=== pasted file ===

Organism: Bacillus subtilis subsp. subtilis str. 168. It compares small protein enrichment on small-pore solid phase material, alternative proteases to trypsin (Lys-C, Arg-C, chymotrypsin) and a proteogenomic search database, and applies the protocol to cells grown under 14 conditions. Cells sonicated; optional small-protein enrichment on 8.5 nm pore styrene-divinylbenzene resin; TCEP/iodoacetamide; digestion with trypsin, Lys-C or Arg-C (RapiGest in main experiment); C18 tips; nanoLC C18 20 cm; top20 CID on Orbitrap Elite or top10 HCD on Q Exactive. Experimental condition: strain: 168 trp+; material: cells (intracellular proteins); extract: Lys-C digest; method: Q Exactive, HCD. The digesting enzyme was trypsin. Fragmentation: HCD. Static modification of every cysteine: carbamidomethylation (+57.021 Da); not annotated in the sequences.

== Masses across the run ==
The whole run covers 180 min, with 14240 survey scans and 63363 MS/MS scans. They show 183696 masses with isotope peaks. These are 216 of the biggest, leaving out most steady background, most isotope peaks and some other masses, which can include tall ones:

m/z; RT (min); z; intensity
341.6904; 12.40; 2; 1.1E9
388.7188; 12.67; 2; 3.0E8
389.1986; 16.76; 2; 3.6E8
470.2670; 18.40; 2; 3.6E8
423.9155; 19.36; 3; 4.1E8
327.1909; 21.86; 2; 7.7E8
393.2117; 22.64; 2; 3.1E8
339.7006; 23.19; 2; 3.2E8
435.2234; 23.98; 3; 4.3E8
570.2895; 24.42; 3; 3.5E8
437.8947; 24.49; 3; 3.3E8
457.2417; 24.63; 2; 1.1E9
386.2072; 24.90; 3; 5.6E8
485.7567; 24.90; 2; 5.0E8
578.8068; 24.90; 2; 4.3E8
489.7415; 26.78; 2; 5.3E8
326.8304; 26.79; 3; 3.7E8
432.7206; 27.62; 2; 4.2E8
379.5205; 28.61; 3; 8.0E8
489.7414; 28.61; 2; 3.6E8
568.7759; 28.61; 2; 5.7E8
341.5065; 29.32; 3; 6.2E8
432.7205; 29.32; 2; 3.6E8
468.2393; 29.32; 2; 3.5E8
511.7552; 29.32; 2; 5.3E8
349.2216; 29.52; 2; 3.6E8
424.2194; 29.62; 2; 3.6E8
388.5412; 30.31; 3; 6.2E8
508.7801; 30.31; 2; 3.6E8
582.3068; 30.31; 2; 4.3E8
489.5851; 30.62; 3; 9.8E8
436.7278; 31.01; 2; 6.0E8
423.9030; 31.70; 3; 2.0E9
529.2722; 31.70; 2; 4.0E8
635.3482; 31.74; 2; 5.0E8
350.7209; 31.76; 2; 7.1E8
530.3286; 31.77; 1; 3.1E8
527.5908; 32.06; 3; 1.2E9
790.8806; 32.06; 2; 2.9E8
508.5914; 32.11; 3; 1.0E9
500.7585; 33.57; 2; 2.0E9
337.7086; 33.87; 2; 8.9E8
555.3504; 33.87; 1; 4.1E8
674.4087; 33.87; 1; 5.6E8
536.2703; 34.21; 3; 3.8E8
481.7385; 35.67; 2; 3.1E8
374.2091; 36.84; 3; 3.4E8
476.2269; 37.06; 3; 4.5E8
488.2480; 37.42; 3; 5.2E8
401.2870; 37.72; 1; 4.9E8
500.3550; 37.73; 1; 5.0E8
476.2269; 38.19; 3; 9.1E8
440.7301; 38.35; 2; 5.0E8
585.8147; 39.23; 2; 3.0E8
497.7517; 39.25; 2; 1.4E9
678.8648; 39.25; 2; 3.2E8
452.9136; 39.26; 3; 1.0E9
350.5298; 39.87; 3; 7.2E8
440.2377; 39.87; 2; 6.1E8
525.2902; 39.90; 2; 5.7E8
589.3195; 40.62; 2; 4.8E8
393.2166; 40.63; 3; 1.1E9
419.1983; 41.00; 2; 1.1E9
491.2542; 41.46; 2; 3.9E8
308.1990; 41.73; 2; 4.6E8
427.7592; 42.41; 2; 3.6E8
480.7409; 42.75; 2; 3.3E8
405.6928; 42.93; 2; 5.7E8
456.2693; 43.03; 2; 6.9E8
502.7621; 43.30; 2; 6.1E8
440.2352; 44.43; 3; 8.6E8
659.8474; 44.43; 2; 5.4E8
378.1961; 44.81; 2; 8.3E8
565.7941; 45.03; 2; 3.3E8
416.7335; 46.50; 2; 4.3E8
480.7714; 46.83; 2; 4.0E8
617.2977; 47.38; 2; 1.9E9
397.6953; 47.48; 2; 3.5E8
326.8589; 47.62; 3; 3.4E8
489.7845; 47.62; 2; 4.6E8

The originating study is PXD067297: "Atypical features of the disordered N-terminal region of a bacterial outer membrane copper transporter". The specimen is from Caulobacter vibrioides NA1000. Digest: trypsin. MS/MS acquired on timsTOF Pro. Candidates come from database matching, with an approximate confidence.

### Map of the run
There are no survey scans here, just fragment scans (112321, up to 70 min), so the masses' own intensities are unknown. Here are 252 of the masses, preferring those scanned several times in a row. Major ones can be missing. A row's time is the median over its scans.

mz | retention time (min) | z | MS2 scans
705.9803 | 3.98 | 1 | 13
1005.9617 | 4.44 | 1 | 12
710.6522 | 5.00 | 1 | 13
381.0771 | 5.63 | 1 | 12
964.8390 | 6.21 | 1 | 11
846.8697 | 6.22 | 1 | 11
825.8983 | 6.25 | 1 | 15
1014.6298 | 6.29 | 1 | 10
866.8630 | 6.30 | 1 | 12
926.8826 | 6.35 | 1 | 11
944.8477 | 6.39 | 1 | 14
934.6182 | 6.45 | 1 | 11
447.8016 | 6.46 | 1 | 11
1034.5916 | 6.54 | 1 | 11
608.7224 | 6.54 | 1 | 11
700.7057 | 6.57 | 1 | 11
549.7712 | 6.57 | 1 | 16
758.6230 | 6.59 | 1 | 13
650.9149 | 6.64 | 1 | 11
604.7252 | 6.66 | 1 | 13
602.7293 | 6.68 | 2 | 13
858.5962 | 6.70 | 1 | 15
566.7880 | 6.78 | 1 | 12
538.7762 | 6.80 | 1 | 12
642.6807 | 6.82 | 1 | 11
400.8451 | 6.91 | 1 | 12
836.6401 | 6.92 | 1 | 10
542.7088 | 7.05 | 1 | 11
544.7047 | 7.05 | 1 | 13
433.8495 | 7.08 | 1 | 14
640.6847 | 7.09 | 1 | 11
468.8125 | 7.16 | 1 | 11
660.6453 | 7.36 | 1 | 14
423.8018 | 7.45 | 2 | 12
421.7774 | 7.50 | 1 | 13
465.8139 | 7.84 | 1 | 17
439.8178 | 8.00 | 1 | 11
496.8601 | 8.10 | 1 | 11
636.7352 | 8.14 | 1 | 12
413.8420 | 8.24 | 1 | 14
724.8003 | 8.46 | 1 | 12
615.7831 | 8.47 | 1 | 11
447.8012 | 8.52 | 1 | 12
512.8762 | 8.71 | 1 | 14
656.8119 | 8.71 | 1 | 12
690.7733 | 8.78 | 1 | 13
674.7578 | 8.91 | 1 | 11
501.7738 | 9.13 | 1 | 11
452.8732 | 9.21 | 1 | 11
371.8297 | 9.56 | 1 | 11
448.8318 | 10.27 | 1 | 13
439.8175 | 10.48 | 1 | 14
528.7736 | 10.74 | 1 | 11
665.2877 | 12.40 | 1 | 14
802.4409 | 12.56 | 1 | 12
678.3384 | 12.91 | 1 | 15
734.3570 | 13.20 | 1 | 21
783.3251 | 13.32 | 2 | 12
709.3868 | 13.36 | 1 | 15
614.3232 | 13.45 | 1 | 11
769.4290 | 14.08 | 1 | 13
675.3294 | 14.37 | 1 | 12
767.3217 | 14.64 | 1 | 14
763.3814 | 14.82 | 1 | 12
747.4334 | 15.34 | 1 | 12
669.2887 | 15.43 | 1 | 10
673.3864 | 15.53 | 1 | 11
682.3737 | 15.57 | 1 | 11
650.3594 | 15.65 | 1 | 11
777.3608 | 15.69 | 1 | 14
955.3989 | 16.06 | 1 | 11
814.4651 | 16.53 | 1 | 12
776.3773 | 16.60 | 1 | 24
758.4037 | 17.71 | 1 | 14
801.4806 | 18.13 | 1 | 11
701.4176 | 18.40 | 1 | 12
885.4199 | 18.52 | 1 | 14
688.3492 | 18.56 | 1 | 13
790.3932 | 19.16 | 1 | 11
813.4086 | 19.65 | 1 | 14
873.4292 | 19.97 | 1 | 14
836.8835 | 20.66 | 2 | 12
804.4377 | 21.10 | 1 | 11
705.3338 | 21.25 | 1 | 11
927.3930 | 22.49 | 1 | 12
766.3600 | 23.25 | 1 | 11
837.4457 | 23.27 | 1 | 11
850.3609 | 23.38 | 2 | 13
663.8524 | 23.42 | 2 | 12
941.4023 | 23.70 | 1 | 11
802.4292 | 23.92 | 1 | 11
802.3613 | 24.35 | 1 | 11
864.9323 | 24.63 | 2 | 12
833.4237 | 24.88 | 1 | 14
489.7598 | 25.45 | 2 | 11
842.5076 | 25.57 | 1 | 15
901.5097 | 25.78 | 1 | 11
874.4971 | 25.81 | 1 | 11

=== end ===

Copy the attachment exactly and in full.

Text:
Organism: Bacillus subtilis subsp. subtilis str. 168. It compares small protein enrichment on small-pore solid phase material, alternative proteases to trypsin (Lys-C, Arg-C, chymotrypsin) and a proteogenomic search database, and applies the protocol to cells grown under 14 conditions. Cells sonicated; optional small-protein enrichment on 8.5 nm pore styrene-divinylbenzene resin; TCEP/iodoacetamide; digestion with trypsin, Lys-C or Arg-C (RapiGest in main experiment); C18 tips; nanoLC C18 20 cm; top20 CID on Orbitrap Elite or top10 HCD on Q Exactive. Experimental condition: strain: 168 trp+; material: cells (intracellular proteins); extract: Lys-C digest; method: Q Exactive, HCD. The digesting enzyme was trypsin. Fragmentation: HCD. Static modification of every cysteine: carbamidomethylation (+57.021 Da); not annotated in the sequences.

== Masses across the run ==
The whole run covers 180 min, with 14240 survey scans and 63363 MS/MS scans. They show 183696 masses with isotope peaks. These are 216 of the biggest, leaving out most steady background, most isotope peaks and some other masses, which can include tall ones:

m/z; RT (min); z; intensity
341.6904; 12.40; 2; 1.1E9
388.7188; 12.67; 2; 3.0E8
389.1986; 16.76; 2; 3.6E8
470.2670; 18.40; 2; 3.6E8
423.9155; 19.36; 3; 4.1E8
327.1909; 21.86; 2; 7.7E8
393.2117; 22.64; 2; 3.1E8
339.7006; 23.19; 2; 3.2E8
435.2234; 23.98; 3; 4.3E8
570.2895; 24.42; 3; 3.5E8
437.8947; 24.49; 3; 3.3E8
457.2417; 24.63; 2; 1.1E9
386.2072; 24.90; 3; 5.6E8
485.7567; 24.90; 2; 5.0E8
578.8068; 24.90; 2; 4.3E8
489.7415; 26.78; 2; 5.3E8
326.8304; 26.79; 3; 3.7E8
432.7206; 27.62; 2; 4.2E8
379.5205; 28.61; 3; 8.0E8
489.7414; 28.61; 2; 3.6E8
568.7759; 28.61; 2; 5.7E8
341.5065; 29.32; 3; 6.2E8
432.7205; 29.32; 2; 3.6E8
468.2393; 29.32; 2; 3.5E8
511.7552; 29.32; 2; 5.3E8
349.2216; 29.52; 2; 3.6E8
424.2194; 29.62; 2; 3.6E8
388.5412; 30.31; 3; 6.2E8
508.7801; 30.31; 2; 3.6E8
582.3068; 30.31; 2; 4.3E8
489.5851; 30.62; 3; 9.8E8
436.7278; 31.01; 2; 6.0E8
423.9030; 31.70; 3; 2.0E9
529.2722; 31.70; 2; 4.0E8
635.3482; 31.74; 2; 5.0E8
350.7209; 31.76; 2; 7.1E8
530.3286; 31.77; 1; 3.1E8
527.5908; 32.06; 3; 1.2E9
790.8806; 32.06; 2; 2.9E8
508.5914; 32.11; 3; 1.0E9
500.7585; 33.57; 2; 2.0E9
337.7086; 33.87; 2; 8.9E8
555.3504; 33.87; 1; 4.1E8
674.4087; 33.87; 1; 5.6E8
536.2703; 34.21; 3; 3.8E8
481.7385; 35.67; 2; 3.1E8
374.2091; 36.84; 3; 3.4E8
476.2269; 37.06; 3; 4.5E8
488.2480; 37.42; 3; 5.2E8
401.2870; 37.72; 1; 4.9E8
500.3550; 37.73; 1; 5.0E8
476.2269; 38.19; 3; 9.1E8
440.7301; 38.35; 2; 5.0E8
585.8147; 39.23; 2; 3.0E8
497.7517; 39.25; 2; 1.4E9
678.8648; 39.25; 2; 3.2E8
452.9136; 39.26; 3; 1.0E9
350.5298; 39.87; 3; 7.2E8
440.2377; 39.87; 2; 6.1E8
525.2902; 39.90; 2; 5.7E8
589.3195; 40.62; 2; 4.8E8
393.2166; 40.63; 3; 1.1E9
419.1983; 41.00; 2; 1.1E9
491.2542; 41.46; 2; 3.9E8
308.1990; 41.73; 2; 4.6E8
427.7592; 42.41; 2; 3.6E8
480.7409; 42.75; 2; 3.3E8
405.6928; 42.93; 2; 5.7E8
456.2693; 43.03; 2; 6.9E8
502.7621; 43.30; 2; 6.1E8
440.2352; 44.43; 3; 8.6E8
659.8474; 44.43; 2; 5.4E8
378.1961; 44.81; 2; 8.3E8
565.7941; 45.03; 2; 3.3E8
416.7335; 46.50; 2; 4.3E8
480.7714; 46.83; 2; 4.0E8
617.2977; 47.38; 2; 1.9E9
397.6953; 47.48; 2; 3.5E8
326.8589; 47.62; 3; 3.4E8
489.7845; 47.62; 2; 4.6E8

The originating study is PXD067297: "Atypical features of the disordered N-terminal region of a bacterial outer membrane copper transporter". The specimen is from Caulobacter vibrioides NA1000. Digest: trypsin. MS/MS acquired on timsTOF Pro. Candidates come from database matching, with an approximate confidence.

### Map of the run
There are no survey scans here, just fragment scans (112321, up to 70 min), so the masses' own intensities are unknown. Here are 252 of the masses, preferring those scanned several times in a row. Major ones can be missing. A row's time is the median over its scans.

mz | retention time (min) | z | MS2 scans
705.9803 | 3.98 | 1 | 13
1005.9617 | 4.44 | 1 | 12
710.6522 | 5.00 | 1 | 13
381.0771 | 5.63 | 1 | 12
964.8390 | 6.21 | 1 | 11
846.8697 | 6.22 | 1 | 11
825.8983 | 6.25 | 1 | 15
1014.6298 | 6.29 | 1 | 10
866.8630 | 6.30 | 1 | 12
926.8826 | 6.35 | 1 | 11
944.8477 | 6.39 | 1 | 14
934.6182 | 6.45 | 1 | 11
447.8016 | 6.46 | 1 | 11
1034.5916 | 6.54 | 1 | 11
608.7224 | 6.54 | 1 | 11
700.7057 | 6.57 | 1 | 11
549.7712 | 6.57 | 1 | 16
758.6230 | 6.59 | 1 | 13
650.9149 | 6.64 | 1 | 11
604.7252 | 6.66 | 1 | 13
602.7293 | 6.68 | 2 | 13
858.5962 | 6.70 | 1 | 15
566.7880 | 6.78 | 1 | 12
538.7762 | 6.80 | 1 | 12
642.6807 | 6.82 | 1 | 11
400.8451 | 6.91 | 1 | 12
836.6401 | 6.92 | 1 | 10
542.7088 | 7.05 | 1 | 11
544.7047 | 7.05 | 1 | 13
433.8495 | 7.08 | 1 | 14
640.6847 | 7.09 | 1 | 11
468.8125 | 7.16 | 1 | 11
660.6453 | 7.36 | 1 | 14
423.8018 | 7.45 | 2 | 12
421.7774 | 7.50 | 1 | 13
465.8139 | 7.84 | 1 | 17
439.8178 | 8.00 | 1 | 11
496.8601 | 8.10 | 1 | 11
636.7352 | 8.14 | 1 | 12
413.8420 | 8.24 | 1 | 14
724.8003 | 8.46 | 1 | 12
615.7831 | 8.47 | 1 | 11
447.8012 | 8.52 | 1 | 12
512.8762 | 8.71 | 1 | 14
656.8119 | 8.71 | 1 | 12
690.7733 | 8.78 | 1 | 13
674.7578 | 8.91 | 1 | 11
501.7738 | 9.13 | 1 | 11
452.8732 | 9.21 | 1 | 11
371.8297 | 9.56 | 1 | 11
448.8318 | 10.27 | 1 | 13
439.8175 | 10.48 | 1 | 14
528.7736 | 10.74 | 1 | 11
665.2877 | 12.40 | 1 | 14
802.4409 | 12.56 | 1 | 12
678.3384 | 12.91 | 1 | 15
734.3570 | 13.20 | 1 | 21
783.3251 | 13.32 | 2 | 12
709.3868 | 13.36 | 1 | 15
614.3232 | 13.45 | 1 | 11
769.4290 | 14.08 | 1 | 13
675.3294 | 14.37 | 1 | 12
767.3217 | 14.64 | 1 | 14
763.3814 | 14.82 | 1 | 12
747.4334 | 15.34 | 1 | 12
669.2887 | 15.43 | 1 | 10
673.3864 | 15.53 | 1 | 11
682.3737 | 15.57 | 1 | 11
650.3594 | 15.65 | 1 | 11
777.3608 | 15.69 | 1 | 14
955.3989 | 16.06 | 1 | 11
814.4651 | 16.53 | 1 | 12
776.3773 | 16.60 | 1 | 24
758.4037 | 17.71 | 1 | 14
801.4806 | 18.13 | 1 | 11
701.4176 | 18.40 | 1 | 12
885.4199 | 18.52 | 1 | 14
688.3492 | 18.56 | 1 | 13
790.3932 | 19.16 | 1 | 11
813.4086 | 19.65 | 1 | 14
873.4292 | 19.97 | 1 | 14
836.8835 | 20.66 | 2 | 12
804.4377 | 21.10 | 1 | 11
705.3338 | 21.25 | 1 | 11
927.3930 | 22.49 | 1 | 12
766.3600 | 23.25 | 1 | 11
837.4457 | 23.27 | 1 | 11
850.3609 | 23.38 | 2 | 13
663.8524 | 23.42 | 2 | 12
941.4023 | 23.70 | 1 | 11
802.4292 | 23.92 | 1 | 11
802.3613 | 24.35 | 1 | 11
864.9323 | 24.63 | 2 | 12
833.4237 | 24.88 | 1 | 14
489.7598 | 25.45 | 2 | 11
842.5076 | 25.57 | 1 | 15
901.5097 | 25.78 | 1 | 11
874.4971 | 25.81 | 1 | 11